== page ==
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The Bruce Murray Space Image Library

Cassini crosses Saturn's ring plane, February 4, 2007

Filed under pretty pictures, Cassini, amateur image processing, best of, Saturn, animation, Saturn's rings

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Cassini crosses Saturn's ring plane, February 4, 2007 Twice each orbit, Cassini crosses through the plane of Saturn's rings. This crossing, on February 4, 2007, was from the south to the north, from the lit to the unlit side of the rings. The animation, presented in approximately true color, shows how the rings are (unsurprisingly) much darker when viewed from their unlit side than when viewed from the lit side.

NASA / JPL / SSI / Gordan Ugarkovic

 The most opaque ring, the B ring, which casts the broadest, blackest shadow across the northern face of Saturn, changes most in brightness from lit to unlit side, while the much more transparent C ring, located closer to Saturn than the B ring (and which casts the thin groove-like shadows across Saturn's near-equatorial regions) changes very little in appearance as Saturn crosses the plane. This 11-frame animation was created from frames taken by Cassini's wide-angle camera through red, green, and blue filters; the frames are 20 minutes apart, so the whole animation spans two hours and 40 minutes. During that time, Saturn rotates nearly a quarter turn, which can be seen in the motions of clouds in the northern latitudes. At the very end of the animation, a bright dot -- the moon Enceladus -- appears on the far side of Saturn's rings. In the full-resolution version of the animation (GIF format, 3.2 MB), Epimetheus is also visible, running ahead of, and faster than, Enceladus.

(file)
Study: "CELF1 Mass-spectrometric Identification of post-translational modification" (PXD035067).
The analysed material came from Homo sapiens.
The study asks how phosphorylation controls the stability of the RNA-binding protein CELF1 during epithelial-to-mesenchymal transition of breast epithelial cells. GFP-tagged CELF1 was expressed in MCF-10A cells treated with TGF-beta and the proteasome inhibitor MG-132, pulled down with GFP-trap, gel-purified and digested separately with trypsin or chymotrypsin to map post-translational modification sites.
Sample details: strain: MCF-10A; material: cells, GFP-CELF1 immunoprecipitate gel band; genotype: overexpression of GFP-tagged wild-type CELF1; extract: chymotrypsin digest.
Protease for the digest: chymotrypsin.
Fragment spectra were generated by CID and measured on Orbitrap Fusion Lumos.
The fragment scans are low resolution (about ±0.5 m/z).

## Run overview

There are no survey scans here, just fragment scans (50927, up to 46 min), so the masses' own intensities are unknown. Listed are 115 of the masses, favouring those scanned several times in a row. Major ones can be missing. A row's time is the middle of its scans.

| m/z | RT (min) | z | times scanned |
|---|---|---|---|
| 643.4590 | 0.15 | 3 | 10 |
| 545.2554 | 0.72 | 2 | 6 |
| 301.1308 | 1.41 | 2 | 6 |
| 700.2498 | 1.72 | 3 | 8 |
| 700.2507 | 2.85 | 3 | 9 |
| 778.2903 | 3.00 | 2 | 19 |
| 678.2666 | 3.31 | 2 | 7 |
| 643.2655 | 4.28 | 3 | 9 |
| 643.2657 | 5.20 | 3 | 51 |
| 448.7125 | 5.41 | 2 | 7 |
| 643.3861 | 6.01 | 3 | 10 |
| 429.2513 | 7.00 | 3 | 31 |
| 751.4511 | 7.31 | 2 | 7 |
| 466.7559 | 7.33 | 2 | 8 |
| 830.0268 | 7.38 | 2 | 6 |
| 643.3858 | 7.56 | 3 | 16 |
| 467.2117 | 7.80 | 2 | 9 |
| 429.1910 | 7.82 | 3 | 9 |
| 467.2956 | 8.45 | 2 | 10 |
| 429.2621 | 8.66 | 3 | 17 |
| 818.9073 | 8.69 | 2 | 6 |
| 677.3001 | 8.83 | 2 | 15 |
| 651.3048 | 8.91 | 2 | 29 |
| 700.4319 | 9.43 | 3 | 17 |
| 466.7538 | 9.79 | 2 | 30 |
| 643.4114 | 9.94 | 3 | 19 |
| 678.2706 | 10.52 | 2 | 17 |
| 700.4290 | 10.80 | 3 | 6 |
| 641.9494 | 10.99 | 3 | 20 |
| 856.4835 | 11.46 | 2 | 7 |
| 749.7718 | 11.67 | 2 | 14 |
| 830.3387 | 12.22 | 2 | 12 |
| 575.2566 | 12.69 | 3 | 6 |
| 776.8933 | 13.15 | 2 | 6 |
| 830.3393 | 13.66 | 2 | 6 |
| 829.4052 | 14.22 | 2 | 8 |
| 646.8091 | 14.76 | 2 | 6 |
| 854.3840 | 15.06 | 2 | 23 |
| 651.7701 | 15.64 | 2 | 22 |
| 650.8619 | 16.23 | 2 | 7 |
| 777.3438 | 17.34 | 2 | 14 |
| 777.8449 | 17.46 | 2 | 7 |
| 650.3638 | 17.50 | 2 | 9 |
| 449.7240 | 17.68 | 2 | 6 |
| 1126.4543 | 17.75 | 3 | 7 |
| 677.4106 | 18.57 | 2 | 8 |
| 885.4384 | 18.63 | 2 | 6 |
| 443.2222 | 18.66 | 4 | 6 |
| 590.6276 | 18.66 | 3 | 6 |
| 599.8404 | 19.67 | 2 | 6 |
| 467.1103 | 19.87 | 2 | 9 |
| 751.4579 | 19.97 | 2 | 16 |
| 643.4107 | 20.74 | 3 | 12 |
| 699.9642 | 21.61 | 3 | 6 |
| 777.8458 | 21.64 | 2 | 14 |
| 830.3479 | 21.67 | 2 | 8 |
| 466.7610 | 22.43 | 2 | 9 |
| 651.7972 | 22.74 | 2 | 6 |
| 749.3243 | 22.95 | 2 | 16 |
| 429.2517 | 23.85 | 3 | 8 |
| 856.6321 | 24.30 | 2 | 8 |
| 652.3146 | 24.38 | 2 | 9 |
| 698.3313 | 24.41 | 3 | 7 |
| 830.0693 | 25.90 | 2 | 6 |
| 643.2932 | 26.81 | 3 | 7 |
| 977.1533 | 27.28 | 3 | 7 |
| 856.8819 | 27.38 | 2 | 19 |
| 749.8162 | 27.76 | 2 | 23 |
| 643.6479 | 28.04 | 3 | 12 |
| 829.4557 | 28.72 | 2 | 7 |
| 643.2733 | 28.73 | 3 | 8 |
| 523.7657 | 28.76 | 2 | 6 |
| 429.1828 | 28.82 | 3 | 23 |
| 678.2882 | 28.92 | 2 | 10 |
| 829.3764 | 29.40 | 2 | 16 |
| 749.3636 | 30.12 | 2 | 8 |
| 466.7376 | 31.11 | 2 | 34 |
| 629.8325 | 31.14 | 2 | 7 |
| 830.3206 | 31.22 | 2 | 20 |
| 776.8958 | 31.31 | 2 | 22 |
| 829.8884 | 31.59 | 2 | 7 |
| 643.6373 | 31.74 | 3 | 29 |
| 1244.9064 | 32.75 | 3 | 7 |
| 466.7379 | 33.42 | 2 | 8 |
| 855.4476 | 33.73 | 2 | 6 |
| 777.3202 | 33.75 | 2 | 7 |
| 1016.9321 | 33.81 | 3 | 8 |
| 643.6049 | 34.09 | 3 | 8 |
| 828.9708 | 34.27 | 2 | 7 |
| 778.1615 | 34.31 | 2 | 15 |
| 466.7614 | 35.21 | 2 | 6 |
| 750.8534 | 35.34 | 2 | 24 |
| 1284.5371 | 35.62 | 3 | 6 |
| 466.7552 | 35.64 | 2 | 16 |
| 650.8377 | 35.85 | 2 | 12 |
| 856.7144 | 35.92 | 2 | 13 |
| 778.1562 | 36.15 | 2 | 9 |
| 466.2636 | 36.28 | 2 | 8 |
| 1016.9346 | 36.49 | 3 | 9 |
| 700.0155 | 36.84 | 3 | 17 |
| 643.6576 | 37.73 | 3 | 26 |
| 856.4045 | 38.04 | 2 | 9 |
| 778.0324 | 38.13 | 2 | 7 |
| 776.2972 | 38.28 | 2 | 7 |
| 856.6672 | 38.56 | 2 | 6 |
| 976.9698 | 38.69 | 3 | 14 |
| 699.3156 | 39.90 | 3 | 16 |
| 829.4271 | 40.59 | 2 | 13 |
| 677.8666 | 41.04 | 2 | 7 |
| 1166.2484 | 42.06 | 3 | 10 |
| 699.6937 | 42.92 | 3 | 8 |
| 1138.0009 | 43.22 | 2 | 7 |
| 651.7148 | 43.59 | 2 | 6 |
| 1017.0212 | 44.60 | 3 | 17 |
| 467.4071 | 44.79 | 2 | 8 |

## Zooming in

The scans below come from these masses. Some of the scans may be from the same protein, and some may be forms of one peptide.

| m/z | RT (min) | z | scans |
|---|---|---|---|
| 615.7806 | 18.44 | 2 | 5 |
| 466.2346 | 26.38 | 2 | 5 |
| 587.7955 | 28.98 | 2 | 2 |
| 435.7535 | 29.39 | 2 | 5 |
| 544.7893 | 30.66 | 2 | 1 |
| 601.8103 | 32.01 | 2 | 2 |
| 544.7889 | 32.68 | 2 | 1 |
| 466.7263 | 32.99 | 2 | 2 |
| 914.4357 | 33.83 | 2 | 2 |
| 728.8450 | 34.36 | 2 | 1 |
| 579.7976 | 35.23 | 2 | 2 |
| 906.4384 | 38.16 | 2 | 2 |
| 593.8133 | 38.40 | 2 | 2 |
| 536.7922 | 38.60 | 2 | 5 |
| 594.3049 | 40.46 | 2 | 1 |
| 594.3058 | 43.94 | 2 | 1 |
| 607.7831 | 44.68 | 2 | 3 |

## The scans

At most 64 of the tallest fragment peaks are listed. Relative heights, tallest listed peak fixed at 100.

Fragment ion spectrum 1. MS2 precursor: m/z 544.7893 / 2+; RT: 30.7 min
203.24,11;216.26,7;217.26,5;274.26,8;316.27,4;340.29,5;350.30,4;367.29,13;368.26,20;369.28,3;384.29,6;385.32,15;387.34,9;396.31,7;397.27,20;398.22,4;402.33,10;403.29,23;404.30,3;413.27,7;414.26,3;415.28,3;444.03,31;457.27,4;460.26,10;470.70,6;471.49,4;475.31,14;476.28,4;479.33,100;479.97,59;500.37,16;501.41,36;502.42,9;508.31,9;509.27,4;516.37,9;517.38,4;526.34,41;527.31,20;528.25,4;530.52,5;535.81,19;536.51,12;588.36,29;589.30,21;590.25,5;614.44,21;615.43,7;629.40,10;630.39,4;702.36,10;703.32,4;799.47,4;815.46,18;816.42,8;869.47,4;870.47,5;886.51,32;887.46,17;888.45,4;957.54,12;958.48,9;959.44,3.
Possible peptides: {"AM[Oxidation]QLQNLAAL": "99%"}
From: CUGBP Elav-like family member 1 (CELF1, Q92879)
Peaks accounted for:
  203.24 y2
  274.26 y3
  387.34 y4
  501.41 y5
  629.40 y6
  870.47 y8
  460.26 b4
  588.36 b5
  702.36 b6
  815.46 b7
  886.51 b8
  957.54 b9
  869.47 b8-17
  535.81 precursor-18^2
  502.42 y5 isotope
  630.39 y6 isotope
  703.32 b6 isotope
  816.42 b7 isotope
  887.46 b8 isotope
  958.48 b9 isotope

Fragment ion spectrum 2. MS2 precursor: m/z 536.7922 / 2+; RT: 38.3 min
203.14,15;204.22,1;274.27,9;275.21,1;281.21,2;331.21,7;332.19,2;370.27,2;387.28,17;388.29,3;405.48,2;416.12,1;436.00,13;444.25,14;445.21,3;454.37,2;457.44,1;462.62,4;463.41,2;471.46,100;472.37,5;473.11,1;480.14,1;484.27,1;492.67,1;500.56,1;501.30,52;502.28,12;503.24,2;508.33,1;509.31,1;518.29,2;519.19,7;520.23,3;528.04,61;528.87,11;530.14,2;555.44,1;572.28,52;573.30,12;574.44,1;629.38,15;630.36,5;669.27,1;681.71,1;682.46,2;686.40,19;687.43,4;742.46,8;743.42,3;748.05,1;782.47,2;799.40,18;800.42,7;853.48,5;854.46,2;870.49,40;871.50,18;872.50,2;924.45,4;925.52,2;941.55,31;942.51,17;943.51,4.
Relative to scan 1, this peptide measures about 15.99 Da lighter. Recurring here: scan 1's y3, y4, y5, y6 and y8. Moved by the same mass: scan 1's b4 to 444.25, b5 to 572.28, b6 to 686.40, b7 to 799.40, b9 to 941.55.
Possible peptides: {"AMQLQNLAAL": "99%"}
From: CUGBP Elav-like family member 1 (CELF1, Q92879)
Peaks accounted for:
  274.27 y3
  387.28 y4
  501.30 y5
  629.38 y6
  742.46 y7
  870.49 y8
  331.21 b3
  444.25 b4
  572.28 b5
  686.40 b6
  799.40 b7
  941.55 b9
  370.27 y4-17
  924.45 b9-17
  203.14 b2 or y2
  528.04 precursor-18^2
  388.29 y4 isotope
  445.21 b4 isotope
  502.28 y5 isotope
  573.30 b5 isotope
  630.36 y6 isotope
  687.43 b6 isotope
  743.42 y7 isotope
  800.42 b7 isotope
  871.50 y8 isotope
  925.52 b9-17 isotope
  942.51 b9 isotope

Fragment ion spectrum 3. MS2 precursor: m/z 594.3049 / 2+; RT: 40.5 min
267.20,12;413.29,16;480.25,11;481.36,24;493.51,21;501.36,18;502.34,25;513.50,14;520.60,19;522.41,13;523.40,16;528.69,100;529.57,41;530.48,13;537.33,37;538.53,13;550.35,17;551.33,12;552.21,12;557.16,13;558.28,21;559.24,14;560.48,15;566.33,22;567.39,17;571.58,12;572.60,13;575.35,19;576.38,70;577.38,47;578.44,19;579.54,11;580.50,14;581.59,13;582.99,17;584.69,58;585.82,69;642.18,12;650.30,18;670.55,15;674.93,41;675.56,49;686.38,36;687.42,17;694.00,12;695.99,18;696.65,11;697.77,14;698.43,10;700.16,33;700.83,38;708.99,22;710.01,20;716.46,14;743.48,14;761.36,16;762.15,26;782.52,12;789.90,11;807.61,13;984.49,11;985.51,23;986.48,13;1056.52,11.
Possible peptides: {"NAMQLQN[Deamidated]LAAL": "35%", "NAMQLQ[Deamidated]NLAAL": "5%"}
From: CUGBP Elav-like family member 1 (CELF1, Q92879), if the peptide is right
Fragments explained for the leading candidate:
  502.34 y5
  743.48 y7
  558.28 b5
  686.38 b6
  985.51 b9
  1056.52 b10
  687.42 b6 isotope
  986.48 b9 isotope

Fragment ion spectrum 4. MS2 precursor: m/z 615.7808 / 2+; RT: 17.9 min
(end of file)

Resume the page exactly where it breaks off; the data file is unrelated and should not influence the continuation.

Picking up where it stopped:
Copyright holder: Gordan Ugarkovic

Creative Commons License
This work is licensed under a Creative Commons Attribution-NonCommercial-ShareAlike 3.0 Unported License.
Contact us to request publication permission from the copyright holder. Original image data dated on or about February 4, 2007

 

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